OverviewAdjacent to Mt Hale in the southern High Sierra, Mt Young anchors the long east to west ridge that includes such peaks as Mt Carillon, Mt Russell, Pk 4245 (some also call this peak "Mt Morgenson", and Mt Hale. Mt Young was one of several peaks named by the Reverend Fred H. Wales during his expedition with Capt James Wright and William Wallace. Similar to Mt Hale, the mountain is named after another noted astronomer, Charles Augustus Young, who is chiefly known for his work on solar spectroscopy.
Most people choose to combine Mt Young with Mt Hale as they are separated by less than a mile and 500 feet of elevation. The easiest approaches are Class 1/2 and for an experienced hiker, the peak can be summited in a day from the Whitney Portal. Mt Young and Mt Hale share a common plateau immediately northwest of the Whitney massif and west of Mt Russell.
Like Mt Hale, Mt Young can be approached from three directions: North Fork of Lone Pine from the east, the John Muir Trail from either the east or the west, or from the Wallace Creek basin from the west. The North Fork approach offers the most options for the scrambler while the Wallace Creek basin provides for access to the north face or the long western ridge. For most of the approaches, the obvious trailhead is the Whitney Portal.
- The North Fork variant approaches the mountain along the Arctic Lake valley flanked by Mt Whitney’s North Slope on one side and the vertical buttresses of Mt Russell on the other. Access to Arctic Lake requires either crossing the Whitney-Russell Col (good use trail) by Iceberg Lake or the Sakai Col high above Upper Boy Scout Lake.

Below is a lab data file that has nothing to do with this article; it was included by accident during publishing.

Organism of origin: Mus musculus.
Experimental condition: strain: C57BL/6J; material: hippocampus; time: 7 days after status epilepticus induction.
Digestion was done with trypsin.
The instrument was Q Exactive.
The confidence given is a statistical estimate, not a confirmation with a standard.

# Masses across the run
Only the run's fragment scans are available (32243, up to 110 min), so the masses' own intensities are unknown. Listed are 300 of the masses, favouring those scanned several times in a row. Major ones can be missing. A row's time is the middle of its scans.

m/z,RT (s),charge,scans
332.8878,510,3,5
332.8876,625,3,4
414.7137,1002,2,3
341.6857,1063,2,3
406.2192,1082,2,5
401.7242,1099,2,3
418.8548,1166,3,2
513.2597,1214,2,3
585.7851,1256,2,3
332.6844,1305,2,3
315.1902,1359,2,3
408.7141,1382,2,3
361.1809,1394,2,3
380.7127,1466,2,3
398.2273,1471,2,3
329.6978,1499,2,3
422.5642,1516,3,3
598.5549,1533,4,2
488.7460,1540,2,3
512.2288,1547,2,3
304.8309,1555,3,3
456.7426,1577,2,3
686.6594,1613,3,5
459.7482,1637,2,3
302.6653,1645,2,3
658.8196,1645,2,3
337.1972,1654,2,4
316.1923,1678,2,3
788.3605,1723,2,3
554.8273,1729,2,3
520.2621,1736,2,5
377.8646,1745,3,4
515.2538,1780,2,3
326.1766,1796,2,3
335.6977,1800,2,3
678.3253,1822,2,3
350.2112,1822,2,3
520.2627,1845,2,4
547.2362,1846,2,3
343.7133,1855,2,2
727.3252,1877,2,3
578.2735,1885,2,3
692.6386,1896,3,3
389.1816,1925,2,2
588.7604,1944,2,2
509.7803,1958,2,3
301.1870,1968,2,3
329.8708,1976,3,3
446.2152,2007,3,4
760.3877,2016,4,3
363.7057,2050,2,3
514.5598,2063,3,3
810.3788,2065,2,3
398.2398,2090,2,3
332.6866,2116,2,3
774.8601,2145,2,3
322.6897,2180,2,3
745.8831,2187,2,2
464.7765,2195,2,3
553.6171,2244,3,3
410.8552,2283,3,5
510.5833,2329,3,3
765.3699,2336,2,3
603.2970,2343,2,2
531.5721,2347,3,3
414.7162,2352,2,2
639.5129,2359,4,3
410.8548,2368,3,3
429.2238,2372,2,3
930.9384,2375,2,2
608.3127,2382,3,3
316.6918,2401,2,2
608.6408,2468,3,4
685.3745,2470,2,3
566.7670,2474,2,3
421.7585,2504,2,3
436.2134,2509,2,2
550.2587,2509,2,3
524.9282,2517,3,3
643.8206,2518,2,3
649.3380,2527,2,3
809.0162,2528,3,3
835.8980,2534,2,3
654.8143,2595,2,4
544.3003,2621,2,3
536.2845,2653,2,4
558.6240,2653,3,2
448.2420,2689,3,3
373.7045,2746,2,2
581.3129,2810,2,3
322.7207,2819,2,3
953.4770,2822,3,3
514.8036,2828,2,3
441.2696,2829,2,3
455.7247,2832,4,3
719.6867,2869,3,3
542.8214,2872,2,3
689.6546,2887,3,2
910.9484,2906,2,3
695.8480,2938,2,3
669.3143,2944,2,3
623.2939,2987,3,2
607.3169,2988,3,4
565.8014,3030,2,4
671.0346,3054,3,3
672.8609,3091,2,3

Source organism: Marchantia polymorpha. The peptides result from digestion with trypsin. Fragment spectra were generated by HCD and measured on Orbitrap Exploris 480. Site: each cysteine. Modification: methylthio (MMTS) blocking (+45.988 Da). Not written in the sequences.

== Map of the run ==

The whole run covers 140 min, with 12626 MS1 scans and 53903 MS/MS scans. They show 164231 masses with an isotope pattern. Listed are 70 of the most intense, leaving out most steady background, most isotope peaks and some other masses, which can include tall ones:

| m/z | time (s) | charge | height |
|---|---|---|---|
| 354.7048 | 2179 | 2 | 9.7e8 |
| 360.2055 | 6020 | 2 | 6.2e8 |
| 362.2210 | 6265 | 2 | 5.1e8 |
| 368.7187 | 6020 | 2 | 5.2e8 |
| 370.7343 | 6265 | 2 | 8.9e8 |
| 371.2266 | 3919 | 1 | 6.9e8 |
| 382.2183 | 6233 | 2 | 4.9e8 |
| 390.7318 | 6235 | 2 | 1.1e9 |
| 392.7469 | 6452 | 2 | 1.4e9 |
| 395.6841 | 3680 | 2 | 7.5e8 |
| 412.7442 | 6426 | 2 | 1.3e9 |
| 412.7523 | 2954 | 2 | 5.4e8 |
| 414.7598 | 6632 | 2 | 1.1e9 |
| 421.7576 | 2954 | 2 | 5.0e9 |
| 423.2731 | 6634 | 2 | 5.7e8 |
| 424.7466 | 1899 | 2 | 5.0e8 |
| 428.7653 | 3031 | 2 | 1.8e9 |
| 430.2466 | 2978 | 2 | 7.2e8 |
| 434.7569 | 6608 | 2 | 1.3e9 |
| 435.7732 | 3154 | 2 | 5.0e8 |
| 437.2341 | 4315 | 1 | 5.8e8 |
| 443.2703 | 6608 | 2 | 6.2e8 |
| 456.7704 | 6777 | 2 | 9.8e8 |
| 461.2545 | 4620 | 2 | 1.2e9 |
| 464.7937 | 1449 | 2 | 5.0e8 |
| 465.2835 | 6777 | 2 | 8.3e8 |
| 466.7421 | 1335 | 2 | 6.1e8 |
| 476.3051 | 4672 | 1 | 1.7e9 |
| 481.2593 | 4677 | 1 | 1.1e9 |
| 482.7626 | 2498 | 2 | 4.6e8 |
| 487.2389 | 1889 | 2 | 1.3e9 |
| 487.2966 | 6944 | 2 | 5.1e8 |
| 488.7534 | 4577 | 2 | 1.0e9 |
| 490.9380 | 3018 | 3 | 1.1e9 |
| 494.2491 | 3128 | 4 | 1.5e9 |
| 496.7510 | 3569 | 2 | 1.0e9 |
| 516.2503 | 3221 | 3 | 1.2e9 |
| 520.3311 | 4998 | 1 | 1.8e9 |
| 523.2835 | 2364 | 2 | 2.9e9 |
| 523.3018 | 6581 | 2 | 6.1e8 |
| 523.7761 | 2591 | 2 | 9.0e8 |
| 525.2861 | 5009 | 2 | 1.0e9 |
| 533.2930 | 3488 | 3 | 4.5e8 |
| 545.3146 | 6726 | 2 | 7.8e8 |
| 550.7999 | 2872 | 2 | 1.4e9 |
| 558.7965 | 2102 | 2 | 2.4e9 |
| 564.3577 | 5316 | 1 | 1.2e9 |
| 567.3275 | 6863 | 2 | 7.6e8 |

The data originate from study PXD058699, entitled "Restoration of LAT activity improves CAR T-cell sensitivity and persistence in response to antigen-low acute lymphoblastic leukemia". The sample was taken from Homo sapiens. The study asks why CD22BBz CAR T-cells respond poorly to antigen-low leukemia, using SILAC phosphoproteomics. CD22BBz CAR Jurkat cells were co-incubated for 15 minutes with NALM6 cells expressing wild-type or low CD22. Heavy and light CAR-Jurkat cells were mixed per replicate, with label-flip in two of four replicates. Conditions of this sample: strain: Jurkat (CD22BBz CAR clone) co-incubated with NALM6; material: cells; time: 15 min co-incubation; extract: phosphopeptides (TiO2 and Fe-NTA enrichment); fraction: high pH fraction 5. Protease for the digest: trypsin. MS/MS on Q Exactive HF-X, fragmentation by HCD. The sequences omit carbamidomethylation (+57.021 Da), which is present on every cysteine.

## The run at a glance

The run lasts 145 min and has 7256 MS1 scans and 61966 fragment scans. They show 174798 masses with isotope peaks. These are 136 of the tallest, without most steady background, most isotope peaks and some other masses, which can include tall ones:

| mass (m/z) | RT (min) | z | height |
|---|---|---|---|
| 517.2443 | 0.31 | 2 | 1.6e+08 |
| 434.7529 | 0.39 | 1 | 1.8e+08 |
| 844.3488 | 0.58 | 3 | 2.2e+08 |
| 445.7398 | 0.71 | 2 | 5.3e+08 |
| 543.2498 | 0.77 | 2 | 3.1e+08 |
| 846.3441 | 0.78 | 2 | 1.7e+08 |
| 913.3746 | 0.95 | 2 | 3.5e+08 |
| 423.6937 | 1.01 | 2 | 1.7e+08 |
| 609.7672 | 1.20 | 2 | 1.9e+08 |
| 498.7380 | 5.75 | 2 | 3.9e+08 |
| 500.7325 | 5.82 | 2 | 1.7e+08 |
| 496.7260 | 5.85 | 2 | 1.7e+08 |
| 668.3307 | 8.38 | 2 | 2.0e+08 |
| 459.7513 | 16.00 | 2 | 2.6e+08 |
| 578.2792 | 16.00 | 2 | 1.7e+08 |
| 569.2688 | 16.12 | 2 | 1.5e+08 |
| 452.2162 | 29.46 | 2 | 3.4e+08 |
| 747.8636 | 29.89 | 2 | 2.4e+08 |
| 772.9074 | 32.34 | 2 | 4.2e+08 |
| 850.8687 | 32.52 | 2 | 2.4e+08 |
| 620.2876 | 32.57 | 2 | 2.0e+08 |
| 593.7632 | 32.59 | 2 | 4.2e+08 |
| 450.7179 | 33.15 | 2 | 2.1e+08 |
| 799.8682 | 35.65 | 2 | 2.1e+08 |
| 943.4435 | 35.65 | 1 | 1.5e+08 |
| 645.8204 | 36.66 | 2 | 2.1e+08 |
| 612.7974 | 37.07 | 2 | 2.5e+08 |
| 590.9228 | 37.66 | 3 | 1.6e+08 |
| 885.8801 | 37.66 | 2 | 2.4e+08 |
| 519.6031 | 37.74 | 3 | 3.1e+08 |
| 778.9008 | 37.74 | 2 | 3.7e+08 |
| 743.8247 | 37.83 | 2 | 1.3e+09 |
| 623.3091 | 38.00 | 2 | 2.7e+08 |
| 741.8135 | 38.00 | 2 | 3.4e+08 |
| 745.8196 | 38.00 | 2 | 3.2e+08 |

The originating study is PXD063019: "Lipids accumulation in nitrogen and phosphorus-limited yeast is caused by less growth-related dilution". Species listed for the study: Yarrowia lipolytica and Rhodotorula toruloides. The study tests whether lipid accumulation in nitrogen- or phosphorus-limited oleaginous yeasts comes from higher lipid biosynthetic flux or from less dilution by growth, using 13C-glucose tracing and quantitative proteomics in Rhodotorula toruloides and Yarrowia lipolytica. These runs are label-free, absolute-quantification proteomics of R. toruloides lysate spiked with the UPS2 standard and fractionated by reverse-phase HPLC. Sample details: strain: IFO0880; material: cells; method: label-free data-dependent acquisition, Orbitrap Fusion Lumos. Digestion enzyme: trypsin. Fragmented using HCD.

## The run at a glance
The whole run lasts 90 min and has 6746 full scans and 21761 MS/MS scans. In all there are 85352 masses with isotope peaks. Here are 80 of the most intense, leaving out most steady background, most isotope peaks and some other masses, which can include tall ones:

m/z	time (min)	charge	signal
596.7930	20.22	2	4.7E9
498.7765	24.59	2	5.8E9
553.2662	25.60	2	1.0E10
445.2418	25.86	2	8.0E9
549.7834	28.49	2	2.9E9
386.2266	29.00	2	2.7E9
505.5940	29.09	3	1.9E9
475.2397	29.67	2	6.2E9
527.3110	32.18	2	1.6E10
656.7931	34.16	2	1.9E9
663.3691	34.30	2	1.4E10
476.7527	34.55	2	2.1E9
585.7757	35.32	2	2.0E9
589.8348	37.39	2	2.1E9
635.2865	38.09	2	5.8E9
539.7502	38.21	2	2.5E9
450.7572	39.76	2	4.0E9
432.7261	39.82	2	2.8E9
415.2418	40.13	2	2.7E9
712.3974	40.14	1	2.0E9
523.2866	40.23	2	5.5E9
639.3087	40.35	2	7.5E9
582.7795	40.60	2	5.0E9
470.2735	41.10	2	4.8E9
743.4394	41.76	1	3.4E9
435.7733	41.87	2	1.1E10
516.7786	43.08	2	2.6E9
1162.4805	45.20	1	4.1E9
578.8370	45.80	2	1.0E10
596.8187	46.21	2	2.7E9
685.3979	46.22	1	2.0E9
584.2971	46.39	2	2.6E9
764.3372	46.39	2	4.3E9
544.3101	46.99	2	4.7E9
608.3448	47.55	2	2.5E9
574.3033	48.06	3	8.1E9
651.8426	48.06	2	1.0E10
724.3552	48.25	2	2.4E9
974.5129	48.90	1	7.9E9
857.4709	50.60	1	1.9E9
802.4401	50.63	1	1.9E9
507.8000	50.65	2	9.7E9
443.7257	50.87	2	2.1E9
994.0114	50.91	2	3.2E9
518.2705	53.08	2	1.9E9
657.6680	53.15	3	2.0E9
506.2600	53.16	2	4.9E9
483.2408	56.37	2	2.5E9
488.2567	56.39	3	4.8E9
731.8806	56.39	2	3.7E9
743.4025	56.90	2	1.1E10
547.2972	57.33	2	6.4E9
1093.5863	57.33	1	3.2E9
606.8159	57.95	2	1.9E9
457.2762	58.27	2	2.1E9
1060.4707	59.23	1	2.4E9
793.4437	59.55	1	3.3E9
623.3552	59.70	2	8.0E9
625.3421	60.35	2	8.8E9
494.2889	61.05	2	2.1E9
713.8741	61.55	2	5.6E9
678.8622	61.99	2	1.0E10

- The Main Trail variant from the Whitney Portal crosses Trail Crest after the 99 switchbacks and descends the John Muir Trail to access the plateau from either the east or the south.
- The Wallace Creek basin can be approached from the John Muir Trail from the north or south.
East Slope: Class 2. This is a straight forward climb to the plateau from Arctic Lake or Guitar Lake. The Arctic Lake approach involves a 200’ drop before climbing the slope up to the plateau. There are at least two options from Arctic Lake that avoid the drop: “Michaels” Chute is a Class 2/3 gully to the right of the main slope and can be approached by traversing from Arctic Lake. “Bobs” chute is a Class 3+ gully (hidden from Arctic Lake) that can be accessed just before entering “Michael’s” Chute. All three variants exit onto the plateau; however, the chutes exit closer to Mt Hale and should only be used if Mt Hale is climbed first.
South Slope: Class 1. A straight forward hike up to the plateau from the John Muir Trail before reaching Guitar Lake. This is probably the preferred route if hiking the JMT south to north.
West Ridge: Class 1. This appears to be a straight-forward slog up from the Wallace Creek basin, over the bump at 10800’, and then up the southwest ridge of Mt Young. If approaching from JMT South, it may be preferable to hike to Sandy Meadows (high point between Crabtree Meadows and Wallace Creek) before heading east and climbing the west ridge.
Red Tape , Camping, and Conditions
Everything you need to know about permits, regulations, and driving directions can be found on the Eastern Sierra - Logistical Center page or the Mt Whitney Portal Store BBS. Both the North Fork Lone Pine (NFLP) and the Main Whitney Trail (MWT) require day hiking and overnight permits.
Camping in the Mt Whitney drainage is limited to the following locations: Upper Boy Scout Lake (NFLP), Iceberg Lake (NFLP), the Arctic Lake basin (NFLP), Outpost Camp (MWT), and Trail Camp (MWT).
Climbing can be done in almost any season but May through October are the most popular times. In heavy snow years, the East slope, especially the chutes, may hold residual snow. This is also true for any of the routes over the Sierra Crest. Check for current weather.
2007 Sierra Challenge Day 9
My pics & TR